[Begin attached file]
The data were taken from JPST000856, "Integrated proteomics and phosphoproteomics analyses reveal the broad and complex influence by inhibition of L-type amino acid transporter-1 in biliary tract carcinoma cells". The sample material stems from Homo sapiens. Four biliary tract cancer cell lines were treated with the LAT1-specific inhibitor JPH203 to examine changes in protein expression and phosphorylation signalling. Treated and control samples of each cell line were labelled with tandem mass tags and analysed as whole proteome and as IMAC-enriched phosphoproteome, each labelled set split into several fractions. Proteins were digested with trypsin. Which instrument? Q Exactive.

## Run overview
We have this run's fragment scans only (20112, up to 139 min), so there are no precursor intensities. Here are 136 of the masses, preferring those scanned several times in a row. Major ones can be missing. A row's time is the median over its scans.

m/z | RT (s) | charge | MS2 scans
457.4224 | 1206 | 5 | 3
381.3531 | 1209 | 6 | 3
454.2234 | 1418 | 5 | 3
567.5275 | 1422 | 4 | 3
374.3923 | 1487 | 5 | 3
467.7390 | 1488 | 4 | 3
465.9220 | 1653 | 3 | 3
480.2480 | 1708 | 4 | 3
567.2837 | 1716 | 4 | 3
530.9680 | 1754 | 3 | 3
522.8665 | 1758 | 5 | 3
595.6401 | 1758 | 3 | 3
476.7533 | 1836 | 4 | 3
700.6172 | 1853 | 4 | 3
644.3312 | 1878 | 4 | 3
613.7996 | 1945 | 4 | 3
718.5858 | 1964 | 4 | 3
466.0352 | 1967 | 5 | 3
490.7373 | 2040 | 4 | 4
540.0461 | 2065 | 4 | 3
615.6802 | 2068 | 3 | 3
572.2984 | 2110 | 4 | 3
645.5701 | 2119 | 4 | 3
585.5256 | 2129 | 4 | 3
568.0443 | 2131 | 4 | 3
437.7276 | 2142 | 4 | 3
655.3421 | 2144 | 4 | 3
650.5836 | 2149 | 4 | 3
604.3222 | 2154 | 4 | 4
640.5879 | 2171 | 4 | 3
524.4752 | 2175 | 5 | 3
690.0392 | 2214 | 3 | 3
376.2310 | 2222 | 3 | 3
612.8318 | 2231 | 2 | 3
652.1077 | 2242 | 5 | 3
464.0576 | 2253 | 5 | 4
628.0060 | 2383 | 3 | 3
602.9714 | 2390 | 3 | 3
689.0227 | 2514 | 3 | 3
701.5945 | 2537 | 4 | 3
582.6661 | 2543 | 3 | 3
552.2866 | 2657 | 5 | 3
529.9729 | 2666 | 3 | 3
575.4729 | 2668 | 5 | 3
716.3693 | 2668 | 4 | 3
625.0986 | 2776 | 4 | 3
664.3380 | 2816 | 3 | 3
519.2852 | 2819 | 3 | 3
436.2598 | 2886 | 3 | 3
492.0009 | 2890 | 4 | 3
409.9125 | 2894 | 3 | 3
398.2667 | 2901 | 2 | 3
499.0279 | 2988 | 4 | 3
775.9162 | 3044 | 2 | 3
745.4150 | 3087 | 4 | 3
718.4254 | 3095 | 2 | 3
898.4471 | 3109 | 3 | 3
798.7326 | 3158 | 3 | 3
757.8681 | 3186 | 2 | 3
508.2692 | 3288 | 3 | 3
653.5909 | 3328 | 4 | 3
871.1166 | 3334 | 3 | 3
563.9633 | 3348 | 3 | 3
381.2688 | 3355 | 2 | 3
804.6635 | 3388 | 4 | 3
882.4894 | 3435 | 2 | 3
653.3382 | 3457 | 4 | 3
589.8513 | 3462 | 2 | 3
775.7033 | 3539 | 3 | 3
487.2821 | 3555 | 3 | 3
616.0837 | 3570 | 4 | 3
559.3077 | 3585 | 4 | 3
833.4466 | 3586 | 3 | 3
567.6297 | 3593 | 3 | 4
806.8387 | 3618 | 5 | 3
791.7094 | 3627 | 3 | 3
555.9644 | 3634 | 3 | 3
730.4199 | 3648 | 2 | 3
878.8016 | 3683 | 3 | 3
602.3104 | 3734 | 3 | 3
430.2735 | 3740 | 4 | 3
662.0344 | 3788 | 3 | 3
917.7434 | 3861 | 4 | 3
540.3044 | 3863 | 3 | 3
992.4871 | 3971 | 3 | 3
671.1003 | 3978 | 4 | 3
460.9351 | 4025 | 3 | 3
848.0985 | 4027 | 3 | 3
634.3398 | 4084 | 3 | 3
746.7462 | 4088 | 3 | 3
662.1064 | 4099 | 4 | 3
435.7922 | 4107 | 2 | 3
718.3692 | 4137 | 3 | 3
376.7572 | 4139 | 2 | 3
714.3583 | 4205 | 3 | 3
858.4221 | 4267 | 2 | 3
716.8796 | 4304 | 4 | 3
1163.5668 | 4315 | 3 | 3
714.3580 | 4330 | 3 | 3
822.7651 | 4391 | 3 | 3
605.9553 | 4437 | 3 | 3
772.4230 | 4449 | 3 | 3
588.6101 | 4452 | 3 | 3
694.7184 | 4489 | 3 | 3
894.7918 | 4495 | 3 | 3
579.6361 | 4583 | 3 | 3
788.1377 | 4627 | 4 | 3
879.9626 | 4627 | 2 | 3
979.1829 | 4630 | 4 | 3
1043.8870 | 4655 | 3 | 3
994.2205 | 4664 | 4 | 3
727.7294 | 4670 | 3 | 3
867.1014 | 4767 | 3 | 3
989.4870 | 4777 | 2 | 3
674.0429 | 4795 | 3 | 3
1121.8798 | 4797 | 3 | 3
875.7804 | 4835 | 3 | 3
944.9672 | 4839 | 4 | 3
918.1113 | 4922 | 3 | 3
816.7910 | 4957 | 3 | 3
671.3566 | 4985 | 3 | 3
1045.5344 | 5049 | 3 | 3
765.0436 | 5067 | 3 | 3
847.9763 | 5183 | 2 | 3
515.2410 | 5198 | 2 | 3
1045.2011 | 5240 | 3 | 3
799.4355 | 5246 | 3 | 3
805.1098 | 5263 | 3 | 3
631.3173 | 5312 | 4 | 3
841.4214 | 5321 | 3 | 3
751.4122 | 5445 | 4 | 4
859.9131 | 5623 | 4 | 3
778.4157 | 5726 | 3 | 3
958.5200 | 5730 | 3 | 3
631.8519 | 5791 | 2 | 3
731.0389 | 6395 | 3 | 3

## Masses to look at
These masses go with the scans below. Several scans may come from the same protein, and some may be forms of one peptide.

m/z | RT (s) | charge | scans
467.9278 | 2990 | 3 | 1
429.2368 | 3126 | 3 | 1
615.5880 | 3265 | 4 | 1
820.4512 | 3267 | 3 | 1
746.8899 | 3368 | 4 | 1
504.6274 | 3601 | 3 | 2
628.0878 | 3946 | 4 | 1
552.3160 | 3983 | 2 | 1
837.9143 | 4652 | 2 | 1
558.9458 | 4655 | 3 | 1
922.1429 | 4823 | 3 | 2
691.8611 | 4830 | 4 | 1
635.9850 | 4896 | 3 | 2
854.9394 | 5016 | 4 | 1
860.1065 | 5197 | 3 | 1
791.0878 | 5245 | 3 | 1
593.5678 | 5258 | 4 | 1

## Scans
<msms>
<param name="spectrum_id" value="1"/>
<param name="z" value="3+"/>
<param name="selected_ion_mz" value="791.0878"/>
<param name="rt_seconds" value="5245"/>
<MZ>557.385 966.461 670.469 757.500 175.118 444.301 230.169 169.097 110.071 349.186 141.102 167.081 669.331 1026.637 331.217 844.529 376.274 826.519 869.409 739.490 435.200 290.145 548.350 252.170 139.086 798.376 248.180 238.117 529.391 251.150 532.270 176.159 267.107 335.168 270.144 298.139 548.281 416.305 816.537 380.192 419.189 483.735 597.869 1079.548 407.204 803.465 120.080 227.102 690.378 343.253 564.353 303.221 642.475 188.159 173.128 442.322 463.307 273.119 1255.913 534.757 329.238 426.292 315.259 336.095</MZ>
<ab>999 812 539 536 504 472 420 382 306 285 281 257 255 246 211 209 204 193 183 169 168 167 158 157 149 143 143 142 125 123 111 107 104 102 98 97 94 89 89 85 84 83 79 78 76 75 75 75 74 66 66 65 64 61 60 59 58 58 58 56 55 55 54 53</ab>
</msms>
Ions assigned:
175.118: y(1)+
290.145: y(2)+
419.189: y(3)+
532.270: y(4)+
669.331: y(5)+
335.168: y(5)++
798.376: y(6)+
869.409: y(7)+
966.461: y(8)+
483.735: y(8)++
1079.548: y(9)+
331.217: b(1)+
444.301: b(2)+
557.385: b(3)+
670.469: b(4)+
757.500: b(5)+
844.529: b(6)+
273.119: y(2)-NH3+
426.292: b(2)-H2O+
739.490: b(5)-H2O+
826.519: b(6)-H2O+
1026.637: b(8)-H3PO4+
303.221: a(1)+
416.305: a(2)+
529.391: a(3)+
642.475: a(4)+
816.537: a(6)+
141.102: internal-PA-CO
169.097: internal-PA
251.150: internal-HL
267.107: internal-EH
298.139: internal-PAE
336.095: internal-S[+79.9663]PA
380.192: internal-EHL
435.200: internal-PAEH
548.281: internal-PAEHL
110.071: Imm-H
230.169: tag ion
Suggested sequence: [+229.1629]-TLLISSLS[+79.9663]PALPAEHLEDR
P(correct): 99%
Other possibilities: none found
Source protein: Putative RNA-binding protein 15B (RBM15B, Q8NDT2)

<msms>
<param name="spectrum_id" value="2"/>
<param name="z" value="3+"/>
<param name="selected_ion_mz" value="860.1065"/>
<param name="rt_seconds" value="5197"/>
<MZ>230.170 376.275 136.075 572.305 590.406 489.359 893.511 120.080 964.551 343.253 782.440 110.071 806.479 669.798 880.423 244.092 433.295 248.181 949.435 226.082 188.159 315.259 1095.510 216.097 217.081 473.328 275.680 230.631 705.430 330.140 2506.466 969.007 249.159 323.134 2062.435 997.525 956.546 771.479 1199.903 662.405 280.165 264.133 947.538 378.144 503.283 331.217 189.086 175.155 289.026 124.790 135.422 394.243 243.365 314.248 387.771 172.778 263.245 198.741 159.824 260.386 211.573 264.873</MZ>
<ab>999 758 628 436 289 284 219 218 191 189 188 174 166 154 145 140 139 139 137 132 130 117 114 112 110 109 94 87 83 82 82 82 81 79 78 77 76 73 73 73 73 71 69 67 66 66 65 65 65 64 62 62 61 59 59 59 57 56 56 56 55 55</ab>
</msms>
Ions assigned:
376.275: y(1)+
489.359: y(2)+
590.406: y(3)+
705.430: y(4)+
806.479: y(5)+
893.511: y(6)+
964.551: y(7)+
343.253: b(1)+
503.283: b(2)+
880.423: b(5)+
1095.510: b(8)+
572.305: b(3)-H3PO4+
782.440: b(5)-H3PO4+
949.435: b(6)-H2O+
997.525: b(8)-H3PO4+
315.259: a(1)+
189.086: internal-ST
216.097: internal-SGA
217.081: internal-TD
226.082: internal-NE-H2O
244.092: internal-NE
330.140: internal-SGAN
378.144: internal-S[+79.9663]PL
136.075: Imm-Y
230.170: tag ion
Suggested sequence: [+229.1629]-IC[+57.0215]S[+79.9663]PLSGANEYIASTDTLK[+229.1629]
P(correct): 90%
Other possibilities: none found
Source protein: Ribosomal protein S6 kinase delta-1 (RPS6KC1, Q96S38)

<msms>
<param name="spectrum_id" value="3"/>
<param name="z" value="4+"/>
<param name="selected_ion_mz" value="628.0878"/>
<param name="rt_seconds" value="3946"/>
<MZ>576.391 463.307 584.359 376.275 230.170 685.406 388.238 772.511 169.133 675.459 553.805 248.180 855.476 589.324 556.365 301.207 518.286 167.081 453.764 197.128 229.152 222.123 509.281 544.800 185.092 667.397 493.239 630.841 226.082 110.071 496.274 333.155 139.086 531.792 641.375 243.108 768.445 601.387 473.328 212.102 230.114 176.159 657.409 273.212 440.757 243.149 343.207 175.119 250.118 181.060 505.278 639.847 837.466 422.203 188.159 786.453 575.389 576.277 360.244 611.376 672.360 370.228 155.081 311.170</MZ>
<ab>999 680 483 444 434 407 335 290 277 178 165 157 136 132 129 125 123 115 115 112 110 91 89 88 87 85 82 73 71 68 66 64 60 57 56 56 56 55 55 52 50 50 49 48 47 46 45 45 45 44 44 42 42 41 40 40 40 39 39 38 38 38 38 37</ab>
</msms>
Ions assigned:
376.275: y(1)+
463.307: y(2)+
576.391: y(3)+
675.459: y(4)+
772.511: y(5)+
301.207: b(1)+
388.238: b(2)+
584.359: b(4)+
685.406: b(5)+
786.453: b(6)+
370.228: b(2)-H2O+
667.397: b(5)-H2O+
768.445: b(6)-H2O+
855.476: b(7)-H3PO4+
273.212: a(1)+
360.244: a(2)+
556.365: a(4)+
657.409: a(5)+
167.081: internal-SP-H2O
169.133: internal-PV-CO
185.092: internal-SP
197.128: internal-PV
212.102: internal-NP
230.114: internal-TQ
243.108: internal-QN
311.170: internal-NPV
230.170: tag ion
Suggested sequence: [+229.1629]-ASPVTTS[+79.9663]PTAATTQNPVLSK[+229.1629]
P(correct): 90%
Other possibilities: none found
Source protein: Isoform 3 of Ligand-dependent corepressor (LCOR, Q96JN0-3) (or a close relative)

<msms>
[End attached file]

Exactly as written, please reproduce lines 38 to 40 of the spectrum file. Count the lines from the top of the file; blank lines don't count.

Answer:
612.8318 | 2231 | 2 | 3
652.1077 | 2242 | 5 | 3
464.0576 | 2253 | 5 | 4